UTEP Centennial Museum Curator Retires After 23 Years

The close-knit staff of The University of Texas at El Paso’s Centennial Museum and Chihuahuan Desert Gardens is used to continually saying goodbye to the collections and exhibits the museum hosts; but saying goodbye to the man who has been behind the museum’s collections and exhibits for 23 years was something new.

Scott Cutler, the Centennial Museum curator, first joined the museum’s team in 1993 after working as a collections manager for the Museum of Northern Arizona located in Flagstaff. He received his bachelor’s degree in wildlife management from Humboldt State University and earned a master’s degree in biology from San Francisco State University.

Originally born in Missouri, Cutler spent the majority of his early adult life in Southern California until he moved to El Paso to work for the family meat distribution business with his father. Later, he taught Earth science and biology to middle school students. Despite the deviation in his career path, Cutler always had a passion for museums and the work he had done while in college at the San Francisco State University Museum.

“Museums always felt like a comfort zone for me,” Cutler said. “I found it very satisfying to be involved in the creation of materials that researchers could use. I knew I wanted to get back to that.”

Throughout his time with the Centennial Museum, it has been the variety of exhibits that he has worked on that Cutler found most enjoyable.

“It’s been fun seeing exhibits come in because they are always so varied,” he said. “I’ve had the opportunity to work with some really interesting artists and scientists over the years and also a lot of great people on campus because we’ve had a number of exhibits based on research that faculty has done. It’s been interesting to be a part of that and help put their research on the walls for the public to enjoy.”

One of the most memorable exhibits for Cutler was the Rio Bosque exhibit that highlighted the development of the Rio Bosque Wetlands. He worked with UTEP’s Center for Environmental Resource Management to bring the exhibit to life.

“The exhibit was very large and involved a lot of effort in planning and execution,” Cutler recalled. “This particular exhibit was one of the more challenging ones of my career.”

Samantha Winer, right, is the Centennial Museum’s new curator of exhibits and collections. She replaces Scott Cutler, left, who retired after 23 years with the museum. Photo courtesy of the Centennial Museum.
Samantha Winer, right, is the Centennial Museum’s new curator of exhibits and collections. She replaces Scott Cutler, left, who retired after 23 years with the museum. Photo courtesy of the Centennial Museum.

Cutler also enjoyed the work he did with collections because it enabled him to build relationships with different agencies that he hoped would have lasting significance for the museum.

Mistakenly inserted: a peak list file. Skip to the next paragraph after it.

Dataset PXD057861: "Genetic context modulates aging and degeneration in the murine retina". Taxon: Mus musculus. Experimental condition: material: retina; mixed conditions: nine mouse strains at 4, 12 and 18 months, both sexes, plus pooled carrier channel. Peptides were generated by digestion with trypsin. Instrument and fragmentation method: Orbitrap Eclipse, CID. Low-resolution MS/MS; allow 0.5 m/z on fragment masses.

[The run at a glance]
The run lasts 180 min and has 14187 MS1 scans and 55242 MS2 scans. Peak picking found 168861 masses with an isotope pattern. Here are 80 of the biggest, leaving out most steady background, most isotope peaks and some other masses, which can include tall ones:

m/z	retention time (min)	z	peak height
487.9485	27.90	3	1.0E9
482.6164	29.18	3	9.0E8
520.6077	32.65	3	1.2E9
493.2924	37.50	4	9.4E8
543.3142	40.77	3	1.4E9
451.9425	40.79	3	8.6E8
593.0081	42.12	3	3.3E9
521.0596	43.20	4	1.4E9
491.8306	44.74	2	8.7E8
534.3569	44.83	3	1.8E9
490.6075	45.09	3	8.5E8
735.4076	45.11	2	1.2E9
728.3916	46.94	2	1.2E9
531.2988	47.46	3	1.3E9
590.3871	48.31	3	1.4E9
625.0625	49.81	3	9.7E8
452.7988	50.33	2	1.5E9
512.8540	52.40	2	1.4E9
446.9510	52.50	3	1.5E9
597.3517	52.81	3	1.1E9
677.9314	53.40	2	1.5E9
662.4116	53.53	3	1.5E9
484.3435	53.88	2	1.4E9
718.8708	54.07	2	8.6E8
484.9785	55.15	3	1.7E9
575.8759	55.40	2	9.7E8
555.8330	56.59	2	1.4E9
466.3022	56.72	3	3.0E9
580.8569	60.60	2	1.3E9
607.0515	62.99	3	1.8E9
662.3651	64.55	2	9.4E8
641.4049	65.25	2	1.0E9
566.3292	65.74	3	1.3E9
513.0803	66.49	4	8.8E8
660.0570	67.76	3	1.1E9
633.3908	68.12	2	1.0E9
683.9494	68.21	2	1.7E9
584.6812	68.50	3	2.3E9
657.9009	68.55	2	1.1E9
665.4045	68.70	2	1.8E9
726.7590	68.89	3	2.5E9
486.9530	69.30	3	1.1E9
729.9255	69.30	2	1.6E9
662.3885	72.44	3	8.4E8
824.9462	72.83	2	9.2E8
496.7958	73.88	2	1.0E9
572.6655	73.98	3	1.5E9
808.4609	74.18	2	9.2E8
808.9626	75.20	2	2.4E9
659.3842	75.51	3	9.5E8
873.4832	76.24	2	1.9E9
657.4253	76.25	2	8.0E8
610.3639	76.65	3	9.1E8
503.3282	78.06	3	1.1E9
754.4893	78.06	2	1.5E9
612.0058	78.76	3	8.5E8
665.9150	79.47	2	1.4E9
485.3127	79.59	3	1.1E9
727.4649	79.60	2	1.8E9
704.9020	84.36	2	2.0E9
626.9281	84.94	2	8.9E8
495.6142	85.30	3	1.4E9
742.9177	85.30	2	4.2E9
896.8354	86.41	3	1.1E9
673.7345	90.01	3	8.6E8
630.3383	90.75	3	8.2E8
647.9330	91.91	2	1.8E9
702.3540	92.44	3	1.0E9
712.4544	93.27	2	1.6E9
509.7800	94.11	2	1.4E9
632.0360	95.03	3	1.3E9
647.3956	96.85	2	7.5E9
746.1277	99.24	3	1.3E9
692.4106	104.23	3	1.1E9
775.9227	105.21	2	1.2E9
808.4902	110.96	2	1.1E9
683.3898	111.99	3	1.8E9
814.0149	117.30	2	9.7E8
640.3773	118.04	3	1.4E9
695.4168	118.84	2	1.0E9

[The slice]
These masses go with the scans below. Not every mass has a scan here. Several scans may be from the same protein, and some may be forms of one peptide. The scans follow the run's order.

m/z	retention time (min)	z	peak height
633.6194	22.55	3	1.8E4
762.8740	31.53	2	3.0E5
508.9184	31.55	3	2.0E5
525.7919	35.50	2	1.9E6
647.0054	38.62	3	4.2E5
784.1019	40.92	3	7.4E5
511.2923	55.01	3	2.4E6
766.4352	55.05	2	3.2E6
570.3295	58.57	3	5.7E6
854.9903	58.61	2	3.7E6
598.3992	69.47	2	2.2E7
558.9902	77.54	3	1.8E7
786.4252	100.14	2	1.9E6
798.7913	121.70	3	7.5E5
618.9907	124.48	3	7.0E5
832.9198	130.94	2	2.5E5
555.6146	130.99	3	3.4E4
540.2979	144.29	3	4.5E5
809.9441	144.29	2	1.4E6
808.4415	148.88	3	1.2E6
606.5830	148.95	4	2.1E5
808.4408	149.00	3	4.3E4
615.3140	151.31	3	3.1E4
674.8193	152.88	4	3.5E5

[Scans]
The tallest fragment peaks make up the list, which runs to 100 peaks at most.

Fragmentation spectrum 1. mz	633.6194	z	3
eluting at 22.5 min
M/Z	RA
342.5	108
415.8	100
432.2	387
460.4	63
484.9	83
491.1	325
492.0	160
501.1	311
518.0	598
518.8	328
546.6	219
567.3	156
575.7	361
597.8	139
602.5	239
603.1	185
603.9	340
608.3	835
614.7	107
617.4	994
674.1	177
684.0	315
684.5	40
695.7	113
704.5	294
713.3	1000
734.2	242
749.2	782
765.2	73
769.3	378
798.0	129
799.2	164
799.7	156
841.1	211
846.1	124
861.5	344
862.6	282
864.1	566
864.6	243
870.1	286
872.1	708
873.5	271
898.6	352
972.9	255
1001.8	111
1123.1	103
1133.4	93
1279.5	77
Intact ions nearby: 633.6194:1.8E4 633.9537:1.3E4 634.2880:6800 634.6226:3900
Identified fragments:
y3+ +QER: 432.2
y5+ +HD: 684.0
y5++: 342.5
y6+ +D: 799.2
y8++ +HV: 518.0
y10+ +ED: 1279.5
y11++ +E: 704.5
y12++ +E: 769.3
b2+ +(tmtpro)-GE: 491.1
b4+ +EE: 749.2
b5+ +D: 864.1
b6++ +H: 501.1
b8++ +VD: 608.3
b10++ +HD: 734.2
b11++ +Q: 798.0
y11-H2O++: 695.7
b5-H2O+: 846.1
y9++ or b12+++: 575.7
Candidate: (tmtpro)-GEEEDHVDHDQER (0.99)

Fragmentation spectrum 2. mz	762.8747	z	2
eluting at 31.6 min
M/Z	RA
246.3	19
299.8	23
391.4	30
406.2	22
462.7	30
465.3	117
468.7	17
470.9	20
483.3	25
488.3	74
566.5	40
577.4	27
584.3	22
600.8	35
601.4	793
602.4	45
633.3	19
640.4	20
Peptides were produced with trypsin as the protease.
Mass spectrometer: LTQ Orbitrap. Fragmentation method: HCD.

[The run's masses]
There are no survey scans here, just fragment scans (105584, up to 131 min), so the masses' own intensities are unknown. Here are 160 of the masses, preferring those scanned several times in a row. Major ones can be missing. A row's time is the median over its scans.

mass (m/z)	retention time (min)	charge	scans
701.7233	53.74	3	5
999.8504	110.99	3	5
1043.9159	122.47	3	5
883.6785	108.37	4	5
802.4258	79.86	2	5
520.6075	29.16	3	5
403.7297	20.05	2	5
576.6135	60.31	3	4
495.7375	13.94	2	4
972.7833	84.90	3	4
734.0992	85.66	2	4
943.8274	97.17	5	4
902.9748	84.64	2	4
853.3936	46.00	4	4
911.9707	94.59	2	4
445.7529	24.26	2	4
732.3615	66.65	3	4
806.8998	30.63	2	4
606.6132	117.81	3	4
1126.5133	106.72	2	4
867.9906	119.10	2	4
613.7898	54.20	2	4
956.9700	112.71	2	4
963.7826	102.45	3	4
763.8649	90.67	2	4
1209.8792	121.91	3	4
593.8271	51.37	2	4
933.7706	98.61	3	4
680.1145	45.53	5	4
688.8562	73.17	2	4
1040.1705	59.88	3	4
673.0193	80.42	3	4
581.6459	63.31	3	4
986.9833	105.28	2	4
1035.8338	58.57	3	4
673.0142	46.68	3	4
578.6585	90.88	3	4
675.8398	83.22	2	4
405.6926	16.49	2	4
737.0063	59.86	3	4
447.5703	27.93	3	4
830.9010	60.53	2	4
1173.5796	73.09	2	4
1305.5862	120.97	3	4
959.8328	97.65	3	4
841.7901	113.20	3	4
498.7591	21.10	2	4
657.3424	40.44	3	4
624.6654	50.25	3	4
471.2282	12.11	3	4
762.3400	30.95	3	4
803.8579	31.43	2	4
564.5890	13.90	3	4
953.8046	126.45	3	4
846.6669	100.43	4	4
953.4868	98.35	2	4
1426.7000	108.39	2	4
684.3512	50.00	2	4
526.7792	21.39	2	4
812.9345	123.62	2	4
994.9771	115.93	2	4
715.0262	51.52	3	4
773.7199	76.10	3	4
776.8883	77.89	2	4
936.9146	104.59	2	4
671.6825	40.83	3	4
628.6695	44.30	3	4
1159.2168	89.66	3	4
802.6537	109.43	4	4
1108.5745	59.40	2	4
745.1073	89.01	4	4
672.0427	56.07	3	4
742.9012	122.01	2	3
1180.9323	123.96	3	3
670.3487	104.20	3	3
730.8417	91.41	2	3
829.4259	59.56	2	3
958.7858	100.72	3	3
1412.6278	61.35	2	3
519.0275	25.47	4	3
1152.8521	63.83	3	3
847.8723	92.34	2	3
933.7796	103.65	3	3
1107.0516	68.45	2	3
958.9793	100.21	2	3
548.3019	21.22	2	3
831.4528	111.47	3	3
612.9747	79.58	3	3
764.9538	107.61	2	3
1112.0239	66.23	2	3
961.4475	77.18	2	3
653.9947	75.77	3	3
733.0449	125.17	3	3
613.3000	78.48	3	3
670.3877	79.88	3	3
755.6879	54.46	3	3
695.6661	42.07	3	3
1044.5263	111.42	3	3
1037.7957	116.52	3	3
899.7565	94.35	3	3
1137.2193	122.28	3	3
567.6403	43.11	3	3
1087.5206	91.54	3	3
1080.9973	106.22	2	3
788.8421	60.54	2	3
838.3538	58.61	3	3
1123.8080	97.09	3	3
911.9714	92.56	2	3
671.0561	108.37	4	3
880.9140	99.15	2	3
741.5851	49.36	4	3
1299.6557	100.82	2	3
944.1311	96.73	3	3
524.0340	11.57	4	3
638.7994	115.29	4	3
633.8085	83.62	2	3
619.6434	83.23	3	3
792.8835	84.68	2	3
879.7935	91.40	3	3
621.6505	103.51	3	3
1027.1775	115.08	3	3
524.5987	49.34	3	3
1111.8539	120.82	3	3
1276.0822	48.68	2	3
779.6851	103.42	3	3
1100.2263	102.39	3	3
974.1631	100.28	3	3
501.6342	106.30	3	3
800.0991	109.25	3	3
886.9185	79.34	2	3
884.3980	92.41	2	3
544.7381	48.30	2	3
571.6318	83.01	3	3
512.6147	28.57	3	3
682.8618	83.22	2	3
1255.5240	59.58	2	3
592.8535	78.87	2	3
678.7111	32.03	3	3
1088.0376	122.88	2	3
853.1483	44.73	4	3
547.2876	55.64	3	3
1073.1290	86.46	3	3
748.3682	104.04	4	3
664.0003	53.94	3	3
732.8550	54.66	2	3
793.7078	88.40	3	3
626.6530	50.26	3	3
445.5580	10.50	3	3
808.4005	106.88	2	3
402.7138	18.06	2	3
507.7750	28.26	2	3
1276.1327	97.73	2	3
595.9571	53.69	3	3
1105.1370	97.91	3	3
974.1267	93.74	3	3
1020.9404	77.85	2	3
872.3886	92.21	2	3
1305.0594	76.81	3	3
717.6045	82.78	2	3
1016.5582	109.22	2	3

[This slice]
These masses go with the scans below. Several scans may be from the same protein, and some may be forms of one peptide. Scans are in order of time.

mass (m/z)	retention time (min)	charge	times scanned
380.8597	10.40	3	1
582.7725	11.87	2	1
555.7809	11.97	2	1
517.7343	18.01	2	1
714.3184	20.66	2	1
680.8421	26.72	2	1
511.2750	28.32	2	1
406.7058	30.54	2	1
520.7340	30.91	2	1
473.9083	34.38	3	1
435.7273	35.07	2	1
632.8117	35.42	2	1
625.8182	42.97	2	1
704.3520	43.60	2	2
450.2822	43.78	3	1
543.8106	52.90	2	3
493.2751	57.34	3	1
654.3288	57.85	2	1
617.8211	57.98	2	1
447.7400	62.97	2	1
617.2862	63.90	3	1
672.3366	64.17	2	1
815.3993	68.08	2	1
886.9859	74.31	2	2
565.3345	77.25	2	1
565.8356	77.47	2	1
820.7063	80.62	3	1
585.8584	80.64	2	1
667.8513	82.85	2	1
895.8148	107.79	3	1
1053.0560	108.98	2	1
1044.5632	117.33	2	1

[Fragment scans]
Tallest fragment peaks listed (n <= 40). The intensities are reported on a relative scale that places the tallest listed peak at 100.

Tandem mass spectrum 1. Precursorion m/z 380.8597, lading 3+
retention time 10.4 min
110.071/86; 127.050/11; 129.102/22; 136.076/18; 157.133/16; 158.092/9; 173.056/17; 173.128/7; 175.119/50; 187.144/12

In addition to the work Cutler contributed to UTEP, he also has been involved with environmental work including open space preservation. He works with the Frontera Land Alliance and the Franklin Mountain Wilderness Coalition to advocate for the preservation of the Castner Range on Fort Bliss. He also advocates for landowners who want to protect their land from development. He is an active member of the Audubon Society, a nonprofit environmental organization dedicated to conservation.

Centennial Museum Director Maribel Villalva is appreciative of Cutler’s many years of dedication to the museum.

“I absolutely loved working alongside and learning from Scott for the past three years,” Villalva said. “This museum would not be where it is today were it not for his dedication to the collections and exhibits over the years. He is a true professional and an expert curator, but above all, he is a kind and generous man who helps everyone.

“It’s definitely going to take some time to adjust to a museum without Scott, but at the same time, I’m really excited for him as he begins this new stage of his life. He has worked so hard for the past 23 years and, knowing Scott, he will continue to work just as hard as a full-time volunteer with the different organizations to which he belongs.”

As much as Villalva will miss working alongside Cutler, she is optimistic for the future of the museum’s collections and exhibits under Samantha Winer, who took over as the museum’s curator of collections and exhibits on June 1, 2016.

“Samantha brings with her a wonderful energy and a love of museums,” Villalva said. “It also helps that she is extremely comfortable with emerging technology in the museum field and is already teaching us a few things.”

Winer is a native El Pasoan who received her bachelor’s degree in history and master’s degree in museum studies from the University of North Carolina at Greensboro. She has worked for museums in either a training or professional capacity for 10 years and previously served as the director of collections for the Alaska Museum of Science and Nature in Anchorage, Alaska.

It was Winer’s initial passion for history that triggered her pursuit of a career in museums.

“I love history; it has always come naturally to me,” she said, joking that history is “for logical people who can’t do math.”

“I think museums make history a lot less scary for people,” she said. “Instead of memorizing dates and information, museums make history more accessible to people and easier to learn.”

Winer was glad to have the opportunity to learn from Cutler and hit the ground running in her new role with the Centennial Museum.

“I am very excited to be joining the Centennial Museum and UTEP,” Winer said. “I love that the University has so much history. I can see that the museum has a lot to offer UTEP and the community. It’s going to be a fun ride.”

Author: Christina Rodriguez UTEP Communications